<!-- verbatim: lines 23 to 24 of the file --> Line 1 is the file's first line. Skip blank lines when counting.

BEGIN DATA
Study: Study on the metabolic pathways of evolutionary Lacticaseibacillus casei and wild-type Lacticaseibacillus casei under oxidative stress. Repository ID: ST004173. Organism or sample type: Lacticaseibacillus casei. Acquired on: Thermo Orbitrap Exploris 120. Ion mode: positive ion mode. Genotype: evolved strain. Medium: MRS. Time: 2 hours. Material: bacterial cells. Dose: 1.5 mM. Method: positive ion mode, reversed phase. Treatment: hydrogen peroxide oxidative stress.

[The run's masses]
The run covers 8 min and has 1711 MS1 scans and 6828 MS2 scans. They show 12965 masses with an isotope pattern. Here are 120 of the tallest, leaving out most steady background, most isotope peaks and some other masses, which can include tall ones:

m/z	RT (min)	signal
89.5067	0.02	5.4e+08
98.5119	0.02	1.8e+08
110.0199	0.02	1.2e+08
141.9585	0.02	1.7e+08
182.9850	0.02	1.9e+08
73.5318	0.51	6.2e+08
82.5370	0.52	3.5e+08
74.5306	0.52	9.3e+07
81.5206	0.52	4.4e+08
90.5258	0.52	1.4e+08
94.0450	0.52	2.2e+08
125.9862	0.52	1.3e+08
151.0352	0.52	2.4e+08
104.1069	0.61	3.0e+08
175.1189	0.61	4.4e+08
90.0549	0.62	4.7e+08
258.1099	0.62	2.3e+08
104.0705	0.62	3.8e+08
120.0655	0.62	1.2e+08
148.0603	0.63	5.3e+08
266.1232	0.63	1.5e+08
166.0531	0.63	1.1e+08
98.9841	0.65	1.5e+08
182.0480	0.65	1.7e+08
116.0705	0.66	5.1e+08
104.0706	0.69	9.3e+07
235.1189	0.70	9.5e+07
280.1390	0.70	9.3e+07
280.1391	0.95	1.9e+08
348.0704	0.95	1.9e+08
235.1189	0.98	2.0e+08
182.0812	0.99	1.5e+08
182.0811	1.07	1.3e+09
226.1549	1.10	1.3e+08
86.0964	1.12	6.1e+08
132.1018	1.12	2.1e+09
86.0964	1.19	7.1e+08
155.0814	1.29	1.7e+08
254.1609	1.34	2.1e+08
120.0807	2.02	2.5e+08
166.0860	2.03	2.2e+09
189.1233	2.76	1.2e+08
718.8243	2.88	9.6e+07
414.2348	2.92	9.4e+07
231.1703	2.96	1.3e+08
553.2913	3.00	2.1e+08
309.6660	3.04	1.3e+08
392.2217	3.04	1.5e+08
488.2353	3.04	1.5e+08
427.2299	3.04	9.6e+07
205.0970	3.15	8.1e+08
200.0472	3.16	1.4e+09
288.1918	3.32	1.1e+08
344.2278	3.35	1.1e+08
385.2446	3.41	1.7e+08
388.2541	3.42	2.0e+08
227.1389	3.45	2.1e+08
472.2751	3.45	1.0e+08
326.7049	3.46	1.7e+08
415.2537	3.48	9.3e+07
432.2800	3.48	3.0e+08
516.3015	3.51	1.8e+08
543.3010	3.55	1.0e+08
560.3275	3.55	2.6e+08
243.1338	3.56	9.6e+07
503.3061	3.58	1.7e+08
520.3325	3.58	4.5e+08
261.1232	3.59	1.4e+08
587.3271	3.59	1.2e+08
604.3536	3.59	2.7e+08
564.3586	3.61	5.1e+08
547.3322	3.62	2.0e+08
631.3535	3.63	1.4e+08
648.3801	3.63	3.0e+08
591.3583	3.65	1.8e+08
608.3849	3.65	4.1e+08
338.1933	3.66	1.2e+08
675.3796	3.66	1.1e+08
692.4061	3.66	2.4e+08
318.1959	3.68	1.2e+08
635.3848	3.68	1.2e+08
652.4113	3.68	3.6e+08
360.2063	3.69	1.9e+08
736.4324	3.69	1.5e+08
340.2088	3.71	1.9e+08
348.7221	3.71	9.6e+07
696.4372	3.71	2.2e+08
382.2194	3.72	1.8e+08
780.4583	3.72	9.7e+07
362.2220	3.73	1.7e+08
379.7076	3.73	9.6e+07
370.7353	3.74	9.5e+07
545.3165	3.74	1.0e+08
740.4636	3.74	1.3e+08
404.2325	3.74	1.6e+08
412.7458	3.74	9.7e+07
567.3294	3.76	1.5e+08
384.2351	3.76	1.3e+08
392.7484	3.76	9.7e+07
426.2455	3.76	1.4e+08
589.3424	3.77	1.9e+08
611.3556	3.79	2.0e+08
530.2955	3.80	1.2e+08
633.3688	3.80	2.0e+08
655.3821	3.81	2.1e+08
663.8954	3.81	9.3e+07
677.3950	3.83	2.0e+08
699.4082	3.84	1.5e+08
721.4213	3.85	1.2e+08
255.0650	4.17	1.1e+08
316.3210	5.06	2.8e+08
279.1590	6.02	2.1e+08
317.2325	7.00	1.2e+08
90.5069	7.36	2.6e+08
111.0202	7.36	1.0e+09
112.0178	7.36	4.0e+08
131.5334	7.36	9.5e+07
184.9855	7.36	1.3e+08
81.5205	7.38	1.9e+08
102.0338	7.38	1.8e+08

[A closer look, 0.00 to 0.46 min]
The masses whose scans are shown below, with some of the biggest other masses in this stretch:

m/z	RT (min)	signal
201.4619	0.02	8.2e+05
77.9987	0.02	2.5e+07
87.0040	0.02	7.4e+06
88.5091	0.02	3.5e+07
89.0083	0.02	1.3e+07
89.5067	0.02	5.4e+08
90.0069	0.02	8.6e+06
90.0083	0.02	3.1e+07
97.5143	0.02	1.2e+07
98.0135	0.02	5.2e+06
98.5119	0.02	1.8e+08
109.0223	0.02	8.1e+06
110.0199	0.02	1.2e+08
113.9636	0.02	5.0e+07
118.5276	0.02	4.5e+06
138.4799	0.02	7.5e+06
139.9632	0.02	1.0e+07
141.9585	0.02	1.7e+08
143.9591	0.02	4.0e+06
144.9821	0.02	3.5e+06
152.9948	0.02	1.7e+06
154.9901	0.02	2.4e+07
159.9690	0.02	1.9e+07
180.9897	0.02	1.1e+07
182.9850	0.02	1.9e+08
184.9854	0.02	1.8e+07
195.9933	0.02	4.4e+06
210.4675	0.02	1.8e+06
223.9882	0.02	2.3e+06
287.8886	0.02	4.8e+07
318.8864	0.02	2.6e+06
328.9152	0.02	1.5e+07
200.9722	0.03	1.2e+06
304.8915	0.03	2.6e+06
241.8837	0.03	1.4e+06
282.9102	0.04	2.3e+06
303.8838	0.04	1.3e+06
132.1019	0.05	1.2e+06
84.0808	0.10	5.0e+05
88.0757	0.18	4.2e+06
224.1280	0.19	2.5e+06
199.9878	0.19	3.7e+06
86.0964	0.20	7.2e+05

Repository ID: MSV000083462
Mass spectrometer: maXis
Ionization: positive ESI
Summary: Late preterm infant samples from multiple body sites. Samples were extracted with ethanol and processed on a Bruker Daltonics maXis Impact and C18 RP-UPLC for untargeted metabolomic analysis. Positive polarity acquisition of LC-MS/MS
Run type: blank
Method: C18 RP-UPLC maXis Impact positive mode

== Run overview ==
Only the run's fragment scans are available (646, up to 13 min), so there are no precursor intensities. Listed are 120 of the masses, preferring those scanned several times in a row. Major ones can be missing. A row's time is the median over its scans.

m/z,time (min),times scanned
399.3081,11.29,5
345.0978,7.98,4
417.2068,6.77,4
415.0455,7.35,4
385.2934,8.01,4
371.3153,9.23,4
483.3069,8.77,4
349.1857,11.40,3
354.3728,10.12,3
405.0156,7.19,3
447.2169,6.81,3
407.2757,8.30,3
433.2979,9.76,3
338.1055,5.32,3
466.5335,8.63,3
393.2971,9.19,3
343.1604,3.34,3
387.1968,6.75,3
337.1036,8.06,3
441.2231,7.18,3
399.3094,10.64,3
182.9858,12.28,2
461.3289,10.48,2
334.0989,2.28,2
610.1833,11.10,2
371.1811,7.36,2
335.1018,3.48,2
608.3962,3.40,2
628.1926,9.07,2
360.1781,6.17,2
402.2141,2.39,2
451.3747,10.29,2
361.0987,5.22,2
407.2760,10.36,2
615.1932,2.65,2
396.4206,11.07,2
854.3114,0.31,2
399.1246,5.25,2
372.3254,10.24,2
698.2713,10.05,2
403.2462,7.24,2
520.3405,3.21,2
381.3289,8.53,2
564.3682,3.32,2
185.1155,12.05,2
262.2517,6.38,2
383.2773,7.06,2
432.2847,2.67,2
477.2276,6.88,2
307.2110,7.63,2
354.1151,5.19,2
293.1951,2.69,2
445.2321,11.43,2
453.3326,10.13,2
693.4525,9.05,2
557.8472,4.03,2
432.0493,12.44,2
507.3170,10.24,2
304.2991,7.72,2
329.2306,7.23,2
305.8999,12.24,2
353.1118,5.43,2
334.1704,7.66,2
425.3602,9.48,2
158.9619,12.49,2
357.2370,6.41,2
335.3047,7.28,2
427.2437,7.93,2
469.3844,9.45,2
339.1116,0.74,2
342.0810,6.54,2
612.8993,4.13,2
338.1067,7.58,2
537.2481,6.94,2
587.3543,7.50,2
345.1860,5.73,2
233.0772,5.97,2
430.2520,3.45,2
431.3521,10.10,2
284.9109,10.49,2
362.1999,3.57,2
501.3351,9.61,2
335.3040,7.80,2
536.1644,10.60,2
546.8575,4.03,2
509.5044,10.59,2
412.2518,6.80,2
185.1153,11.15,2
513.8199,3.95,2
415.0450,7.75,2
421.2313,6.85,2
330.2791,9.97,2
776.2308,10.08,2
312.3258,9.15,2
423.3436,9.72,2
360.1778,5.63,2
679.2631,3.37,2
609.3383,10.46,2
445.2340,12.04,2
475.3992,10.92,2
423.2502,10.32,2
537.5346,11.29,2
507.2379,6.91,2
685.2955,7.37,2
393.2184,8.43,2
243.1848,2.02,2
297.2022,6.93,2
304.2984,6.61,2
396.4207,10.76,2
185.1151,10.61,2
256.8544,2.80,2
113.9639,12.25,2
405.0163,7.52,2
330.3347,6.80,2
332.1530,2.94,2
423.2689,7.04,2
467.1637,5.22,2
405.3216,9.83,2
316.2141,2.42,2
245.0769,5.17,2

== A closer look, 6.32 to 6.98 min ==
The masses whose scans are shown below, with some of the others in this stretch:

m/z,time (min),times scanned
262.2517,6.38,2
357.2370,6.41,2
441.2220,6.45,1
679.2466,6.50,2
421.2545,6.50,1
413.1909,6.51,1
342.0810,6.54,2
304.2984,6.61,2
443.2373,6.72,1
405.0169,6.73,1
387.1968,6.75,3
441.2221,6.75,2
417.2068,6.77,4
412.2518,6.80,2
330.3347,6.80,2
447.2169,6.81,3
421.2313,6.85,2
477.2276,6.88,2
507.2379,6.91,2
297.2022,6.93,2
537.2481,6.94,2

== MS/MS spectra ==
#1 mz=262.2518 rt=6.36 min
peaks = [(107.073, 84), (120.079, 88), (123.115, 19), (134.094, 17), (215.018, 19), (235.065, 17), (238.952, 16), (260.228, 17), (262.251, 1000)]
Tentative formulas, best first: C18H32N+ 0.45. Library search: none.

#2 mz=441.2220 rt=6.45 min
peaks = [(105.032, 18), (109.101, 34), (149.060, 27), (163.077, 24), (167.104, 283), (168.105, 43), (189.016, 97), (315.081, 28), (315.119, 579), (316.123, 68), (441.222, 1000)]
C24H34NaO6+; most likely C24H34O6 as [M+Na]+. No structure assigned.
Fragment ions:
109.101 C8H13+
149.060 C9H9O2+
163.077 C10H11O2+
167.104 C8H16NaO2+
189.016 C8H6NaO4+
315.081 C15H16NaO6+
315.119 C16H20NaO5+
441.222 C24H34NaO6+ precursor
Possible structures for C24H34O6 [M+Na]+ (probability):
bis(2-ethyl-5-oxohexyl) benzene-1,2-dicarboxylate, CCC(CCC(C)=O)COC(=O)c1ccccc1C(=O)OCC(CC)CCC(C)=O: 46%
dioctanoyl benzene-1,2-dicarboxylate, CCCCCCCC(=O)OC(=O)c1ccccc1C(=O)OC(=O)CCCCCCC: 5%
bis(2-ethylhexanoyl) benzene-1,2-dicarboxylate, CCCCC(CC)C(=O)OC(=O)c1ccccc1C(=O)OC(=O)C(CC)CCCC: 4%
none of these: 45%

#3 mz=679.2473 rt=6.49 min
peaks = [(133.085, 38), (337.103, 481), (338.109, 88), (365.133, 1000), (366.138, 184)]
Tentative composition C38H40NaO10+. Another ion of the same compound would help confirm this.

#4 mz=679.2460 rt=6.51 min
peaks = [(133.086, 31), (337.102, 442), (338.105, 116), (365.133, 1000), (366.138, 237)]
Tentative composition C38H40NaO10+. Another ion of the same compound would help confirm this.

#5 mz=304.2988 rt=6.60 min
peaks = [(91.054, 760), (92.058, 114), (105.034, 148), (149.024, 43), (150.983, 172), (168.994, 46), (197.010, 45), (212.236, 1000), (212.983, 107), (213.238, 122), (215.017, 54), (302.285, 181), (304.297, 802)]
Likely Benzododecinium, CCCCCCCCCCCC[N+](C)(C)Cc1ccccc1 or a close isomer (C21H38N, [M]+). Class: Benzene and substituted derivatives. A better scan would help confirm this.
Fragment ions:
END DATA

120.0655	0.62	1.2e+08
148.0603	0.63	5.3e+08